As you’re talking about that, I’m thinking about how it ties into curiosity because where does that come in? If you want to see somebody as their equal, you have to be able to ask questions and build empathy and all these things that tie into curiosity. What do you think?
I love it and I’m excited that you’re a curiosity expert because in our model, when we teach people how to do compassion, we use what’s called the compassion cycle. The compassion cycle is made up of three necessary but not sufficient skills. The first skill is openness, which is much more aligned with empathy, safety, vulnerability and an emotional connection with somebody. The second skill is resourcefulness and it is epitomized by curiosity. Resourcefulness is about coming towards a problem, saying, “What do we bring to the table that we could put together to start figuring this out?” Curiosity has to be the modus operandi to be able to do that. What we’re interested and open and we want to know what’s possible, what’s out there and what people bring to the table. We don’t judge, we don’t pre-decide, we don’t make the assumption in that process. That leads to the third skill, which is persistence. Curiosity is the second skill in the compassion cycle that’s all about resourcefulness.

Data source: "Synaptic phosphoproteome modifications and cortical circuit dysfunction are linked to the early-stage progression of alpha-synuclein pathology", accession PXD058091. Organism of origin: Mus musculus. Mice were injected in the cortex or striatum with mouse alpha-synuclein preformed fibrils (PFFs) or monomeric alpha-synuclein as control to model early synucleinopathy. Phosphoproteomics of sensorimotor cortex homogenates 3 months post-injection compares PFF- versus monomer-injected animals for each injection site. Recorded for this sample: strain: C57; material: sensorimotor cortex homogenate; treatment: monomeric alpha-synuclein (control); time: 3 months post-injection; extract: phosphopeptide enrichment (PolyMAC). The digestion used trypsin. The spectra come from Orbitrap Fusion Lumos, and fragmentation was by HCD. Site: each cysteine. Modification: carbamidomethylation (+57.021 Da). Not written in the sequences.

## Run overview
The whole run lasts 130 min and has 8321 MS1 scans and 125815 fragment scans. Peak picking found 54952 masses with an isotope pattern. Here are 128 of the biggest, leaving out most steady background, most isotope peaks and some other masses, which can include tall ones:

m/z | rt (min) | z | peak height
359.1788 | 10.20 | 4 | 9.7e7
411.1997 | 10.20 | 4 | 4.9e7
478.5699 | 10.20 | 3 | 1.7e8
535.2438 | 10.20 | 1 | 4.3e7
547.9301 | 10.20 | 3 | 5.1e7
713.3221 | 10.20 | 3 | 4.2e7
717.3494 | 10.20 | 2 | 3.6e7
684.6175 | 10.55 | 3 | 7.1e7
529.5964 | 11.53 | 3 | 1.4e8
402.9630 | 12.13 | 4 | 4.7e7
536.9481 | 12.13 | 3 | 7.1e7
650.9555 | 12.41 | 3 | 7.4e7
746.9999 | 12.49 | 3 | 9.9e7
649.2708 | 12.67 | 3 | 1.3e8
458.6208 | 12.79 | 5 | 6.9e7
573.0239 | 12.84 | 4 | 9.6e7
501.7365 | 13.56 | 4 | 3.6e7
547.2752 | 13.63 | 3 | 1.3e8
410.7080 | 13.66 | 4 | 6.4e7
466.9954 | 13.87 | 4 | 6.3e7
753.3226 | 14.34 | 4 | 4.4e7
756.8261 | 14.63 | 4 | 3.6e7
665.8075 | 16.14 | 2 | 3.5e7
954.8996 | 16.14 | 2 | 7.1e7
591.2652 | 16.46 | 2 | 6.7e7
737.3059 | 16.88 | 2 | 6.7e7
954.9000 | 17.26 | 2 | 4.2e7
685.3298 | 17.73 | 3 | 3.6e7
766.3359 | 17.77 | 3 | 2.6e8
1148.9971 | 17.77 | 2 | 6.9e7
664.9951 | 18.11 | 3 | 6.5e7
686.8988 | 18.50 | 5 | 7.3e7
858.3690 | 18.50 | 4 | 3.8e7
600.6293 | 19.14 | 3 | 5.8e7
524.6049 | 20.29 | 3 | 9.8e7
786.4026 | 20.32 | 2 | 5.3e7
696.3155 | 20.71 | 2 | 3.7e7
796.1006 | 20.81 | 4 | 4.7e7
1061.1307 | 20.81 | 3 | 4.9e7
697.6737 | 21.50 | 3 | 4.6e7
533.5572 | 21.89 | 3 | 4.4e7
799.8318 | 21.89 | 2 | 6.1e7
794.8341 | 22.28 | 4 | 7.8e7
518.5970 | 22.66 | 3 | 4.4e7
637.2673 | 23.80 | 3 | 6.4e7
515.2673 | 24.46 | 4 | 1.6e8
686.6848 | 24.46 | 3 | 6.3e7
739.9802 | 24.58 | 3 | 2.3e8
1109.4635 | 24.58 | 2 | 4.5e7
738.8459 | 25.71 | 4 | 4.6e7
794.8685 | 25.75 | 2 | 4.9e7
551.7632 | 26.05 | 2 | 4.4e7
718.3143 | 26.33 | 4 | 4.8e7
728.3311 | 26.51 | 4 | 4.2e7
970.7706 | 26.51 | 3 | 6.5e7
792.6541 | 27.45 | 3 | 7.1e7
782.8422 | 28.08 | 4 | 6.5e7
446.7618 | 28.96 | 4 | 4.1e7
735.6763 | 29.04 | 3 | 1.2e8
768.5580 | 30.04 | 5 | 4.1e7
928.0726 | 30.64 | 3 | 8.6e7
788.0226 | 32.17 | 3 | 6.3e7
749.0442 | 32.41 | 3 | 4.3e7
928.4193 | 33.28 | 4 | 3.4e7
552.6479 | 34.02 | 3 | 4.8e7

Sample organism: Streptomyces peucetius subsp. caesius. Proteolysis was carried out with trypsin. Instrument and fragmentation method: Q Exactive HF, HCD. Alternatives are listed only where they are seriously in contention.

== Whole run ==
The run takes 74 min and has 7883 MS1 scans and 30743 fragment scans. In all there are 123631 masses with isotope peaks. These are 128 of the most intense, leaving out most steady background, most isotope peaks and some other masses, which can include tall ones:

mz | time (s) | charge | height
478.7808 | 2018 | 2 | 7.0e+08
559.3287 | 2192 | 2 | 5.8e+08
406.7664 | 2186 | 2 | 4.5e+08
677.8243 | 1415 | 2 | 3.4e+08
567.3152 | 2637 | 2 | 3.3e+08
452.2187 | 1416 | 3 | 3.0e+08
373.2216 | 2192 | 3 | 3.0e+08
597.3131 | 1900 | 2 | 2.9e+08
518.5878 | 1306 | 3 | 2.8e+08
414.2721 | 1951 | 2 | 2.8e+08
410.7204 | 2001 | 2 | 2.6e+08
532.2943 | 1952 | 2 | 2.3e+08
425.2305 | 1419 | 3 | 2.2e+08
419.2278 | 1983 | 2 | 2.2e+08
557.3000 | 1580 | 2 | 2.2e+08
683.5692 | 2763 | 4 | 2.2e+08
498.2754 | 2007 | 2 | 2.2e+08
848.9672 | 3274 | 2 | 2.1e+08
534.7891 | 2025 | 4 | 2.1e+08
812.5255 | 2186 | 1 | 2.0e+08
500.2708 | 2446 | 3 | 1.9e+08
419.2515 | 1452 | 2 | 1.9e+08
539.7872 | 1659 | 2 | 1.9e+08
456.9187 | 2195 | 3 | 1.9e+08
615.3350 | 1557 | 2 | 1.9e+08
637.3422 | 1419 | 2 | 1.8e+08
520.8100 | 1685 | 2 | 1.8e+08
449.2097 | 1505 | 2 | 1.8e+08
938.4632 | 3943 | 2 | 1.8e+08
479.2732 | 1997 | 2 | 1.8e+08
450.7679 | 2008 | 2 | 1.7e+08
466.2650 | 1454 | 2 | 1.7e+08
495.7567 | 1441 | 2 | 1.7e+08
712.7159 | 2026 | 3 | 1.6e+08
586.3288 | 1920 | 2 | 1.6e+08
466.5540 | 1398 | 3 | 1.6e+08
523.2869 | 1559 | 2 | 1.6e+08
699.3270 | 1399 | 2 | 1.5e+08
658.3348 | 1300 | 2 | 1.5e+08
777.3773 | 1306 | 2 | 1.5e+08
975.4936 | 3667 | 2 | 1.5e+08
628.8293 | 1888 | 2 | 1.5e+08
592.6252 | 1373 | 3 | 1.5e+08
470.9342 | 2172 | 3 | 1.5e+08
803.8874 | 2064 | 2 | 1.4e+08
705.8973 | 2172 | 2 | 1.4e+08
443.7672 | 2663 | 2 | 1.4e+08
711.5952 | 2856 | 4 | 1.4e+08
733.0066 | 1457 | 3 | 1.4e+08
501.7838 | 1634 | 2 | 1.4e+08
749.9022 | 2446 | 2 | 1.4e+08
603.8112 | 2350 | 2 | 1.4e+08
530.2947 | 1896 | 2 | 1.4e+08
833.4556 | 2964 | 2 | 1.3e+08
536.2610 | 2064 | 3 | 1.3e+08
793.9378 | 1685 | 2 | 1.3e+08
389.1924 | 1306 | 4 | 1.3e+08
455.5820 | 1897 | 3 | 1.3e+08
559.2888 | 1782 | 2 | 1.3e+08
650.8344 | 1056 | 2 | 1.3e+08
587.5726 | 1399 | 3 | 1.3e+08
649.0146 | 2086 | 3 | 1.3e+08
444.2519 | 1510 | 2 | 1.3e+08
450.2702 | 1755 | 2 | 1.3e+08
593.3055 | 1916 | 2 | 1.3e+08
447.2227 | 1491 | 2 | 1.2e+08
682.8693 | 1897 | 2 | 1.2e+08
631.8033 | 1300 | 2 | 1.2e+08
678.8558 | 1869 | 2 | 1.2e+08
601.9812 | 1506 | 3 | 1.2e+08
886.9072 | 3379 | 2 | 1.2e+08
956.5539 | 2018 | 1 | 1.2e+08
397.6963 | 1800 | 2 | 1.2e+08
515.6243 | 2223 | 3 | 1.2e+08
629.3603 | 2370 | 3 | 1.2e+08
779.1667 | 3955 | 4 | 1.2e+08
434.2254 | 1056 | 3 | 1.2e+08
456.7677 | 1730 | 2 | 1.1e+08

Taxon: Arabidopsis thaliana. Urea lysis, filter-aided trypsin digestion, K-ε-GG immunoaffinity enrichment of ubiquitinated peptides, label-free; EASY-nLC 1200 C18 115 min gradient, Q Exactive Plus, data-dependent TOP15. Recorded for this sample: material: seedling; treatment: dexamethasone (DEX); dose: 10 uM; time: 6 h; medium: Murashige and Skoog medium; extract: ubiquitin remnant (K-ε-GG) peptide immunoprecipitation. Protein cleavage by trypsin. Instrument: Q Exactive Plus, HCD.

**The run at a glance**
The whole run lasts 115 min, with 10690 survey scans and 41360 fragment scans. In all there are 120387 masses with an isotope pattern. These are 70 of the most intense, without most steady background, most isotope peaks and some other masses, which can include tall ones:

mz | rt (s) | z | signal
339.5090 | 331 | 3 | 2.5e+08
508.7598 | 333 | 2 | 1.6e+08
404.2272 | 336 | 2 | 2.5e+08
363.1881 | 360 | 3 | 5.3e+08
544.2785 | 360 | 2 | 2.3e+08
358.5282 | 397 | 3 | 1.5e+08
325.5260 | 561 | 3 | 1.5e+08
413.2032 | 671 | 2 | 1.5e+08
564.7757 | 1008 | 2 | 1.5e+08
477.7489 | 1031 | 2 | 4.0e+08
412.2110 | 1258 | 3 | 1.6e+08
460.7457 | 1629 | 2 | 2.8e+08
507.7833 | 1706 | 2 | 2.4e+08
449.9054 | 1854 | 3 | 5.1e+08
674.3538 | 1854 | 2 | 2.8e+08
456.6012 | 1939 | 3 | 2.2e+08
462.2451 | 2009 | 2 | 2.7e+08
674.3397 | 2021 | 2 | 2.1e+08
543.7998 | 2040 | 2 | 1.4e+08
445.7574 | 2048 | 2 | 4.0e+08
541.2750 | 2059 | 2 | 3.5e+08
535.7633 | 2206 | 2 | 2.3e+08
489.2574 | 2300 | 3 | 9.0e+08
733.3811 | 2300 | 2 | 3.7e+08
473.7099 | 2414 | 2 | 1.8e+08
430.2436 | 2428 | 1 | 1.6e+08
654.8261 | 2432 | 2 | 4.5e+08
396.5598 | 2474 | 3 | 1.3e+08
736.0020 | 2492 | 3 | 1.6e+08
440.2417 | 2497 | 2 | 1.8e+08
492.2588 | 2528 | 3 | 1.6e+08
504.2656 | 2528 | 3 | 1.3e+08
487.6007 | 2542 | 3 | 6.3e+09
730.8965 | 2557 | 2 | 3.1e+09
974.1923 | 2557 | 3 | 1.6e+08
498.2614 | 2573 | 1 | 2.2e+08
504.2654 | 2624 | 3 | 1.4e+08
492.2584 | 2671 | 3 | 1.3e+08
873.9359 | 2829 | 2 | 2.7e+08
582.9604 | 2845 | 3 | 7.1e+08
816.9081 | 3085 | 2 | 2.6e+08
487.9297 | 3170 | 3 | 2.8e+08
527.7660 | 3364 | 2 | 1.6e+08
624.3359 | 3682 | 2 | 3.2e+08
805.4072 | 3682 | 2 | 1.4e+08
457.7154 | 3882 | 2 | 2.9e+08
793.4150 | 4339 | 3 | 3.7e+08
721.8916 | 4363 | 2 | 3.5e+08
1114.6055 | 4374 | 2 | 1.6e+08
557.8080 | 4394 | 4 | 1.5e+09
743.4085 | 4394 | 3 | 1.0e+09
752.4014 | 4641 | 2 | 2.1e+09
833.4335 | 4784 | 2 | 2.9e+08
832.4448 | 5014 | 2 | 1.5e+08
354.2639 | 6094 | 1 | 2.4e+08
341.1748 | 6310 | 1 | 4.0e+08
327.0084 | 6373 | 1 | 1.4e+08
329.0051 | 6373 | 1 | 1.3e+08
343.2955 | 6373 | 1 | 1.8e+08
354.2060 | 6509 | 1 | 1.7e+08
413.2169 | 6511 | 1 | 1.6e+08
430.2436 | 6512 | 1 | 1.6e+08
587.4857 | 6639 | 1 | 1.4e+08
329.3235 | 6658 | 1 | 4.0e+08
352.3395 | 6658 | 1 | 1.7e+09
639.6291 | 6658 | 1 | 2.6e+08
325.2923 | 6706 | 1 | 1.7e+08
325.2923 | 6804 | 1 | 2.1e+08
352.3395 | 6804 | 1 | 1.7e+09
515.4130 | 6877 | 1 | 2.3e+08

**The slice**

It’s funny that you’d bring up assumptions because in my research, I found four things that keep people from being curious. They’re fear, assumptions, technology and environment. When we’re helping people be more resourceful or more curious, what are you helping them do to determine what holds them back and how to move forward?
In our compassion cycle model, it starts with openness and openness sets the stage to say, “You and I are both valuable. I’m not going to judge you. I’m not going to hurt you. I’m also going to show you my cards.” It’s about disclosing our emotional motives because I believe that what drives most human beings is we’re trying to achieve an emotional end state. Maybe I feel afraid and I want to feel safe. Maybe I’m feeling insecure and I want to feel connected, but we’re moving towards those. We may not let people know. We may not disclose it, but it doesn’t mean we’re not trying to get it. Once we’ve disclosed those things at resourcefulness, we can say, “What do we have to work with?”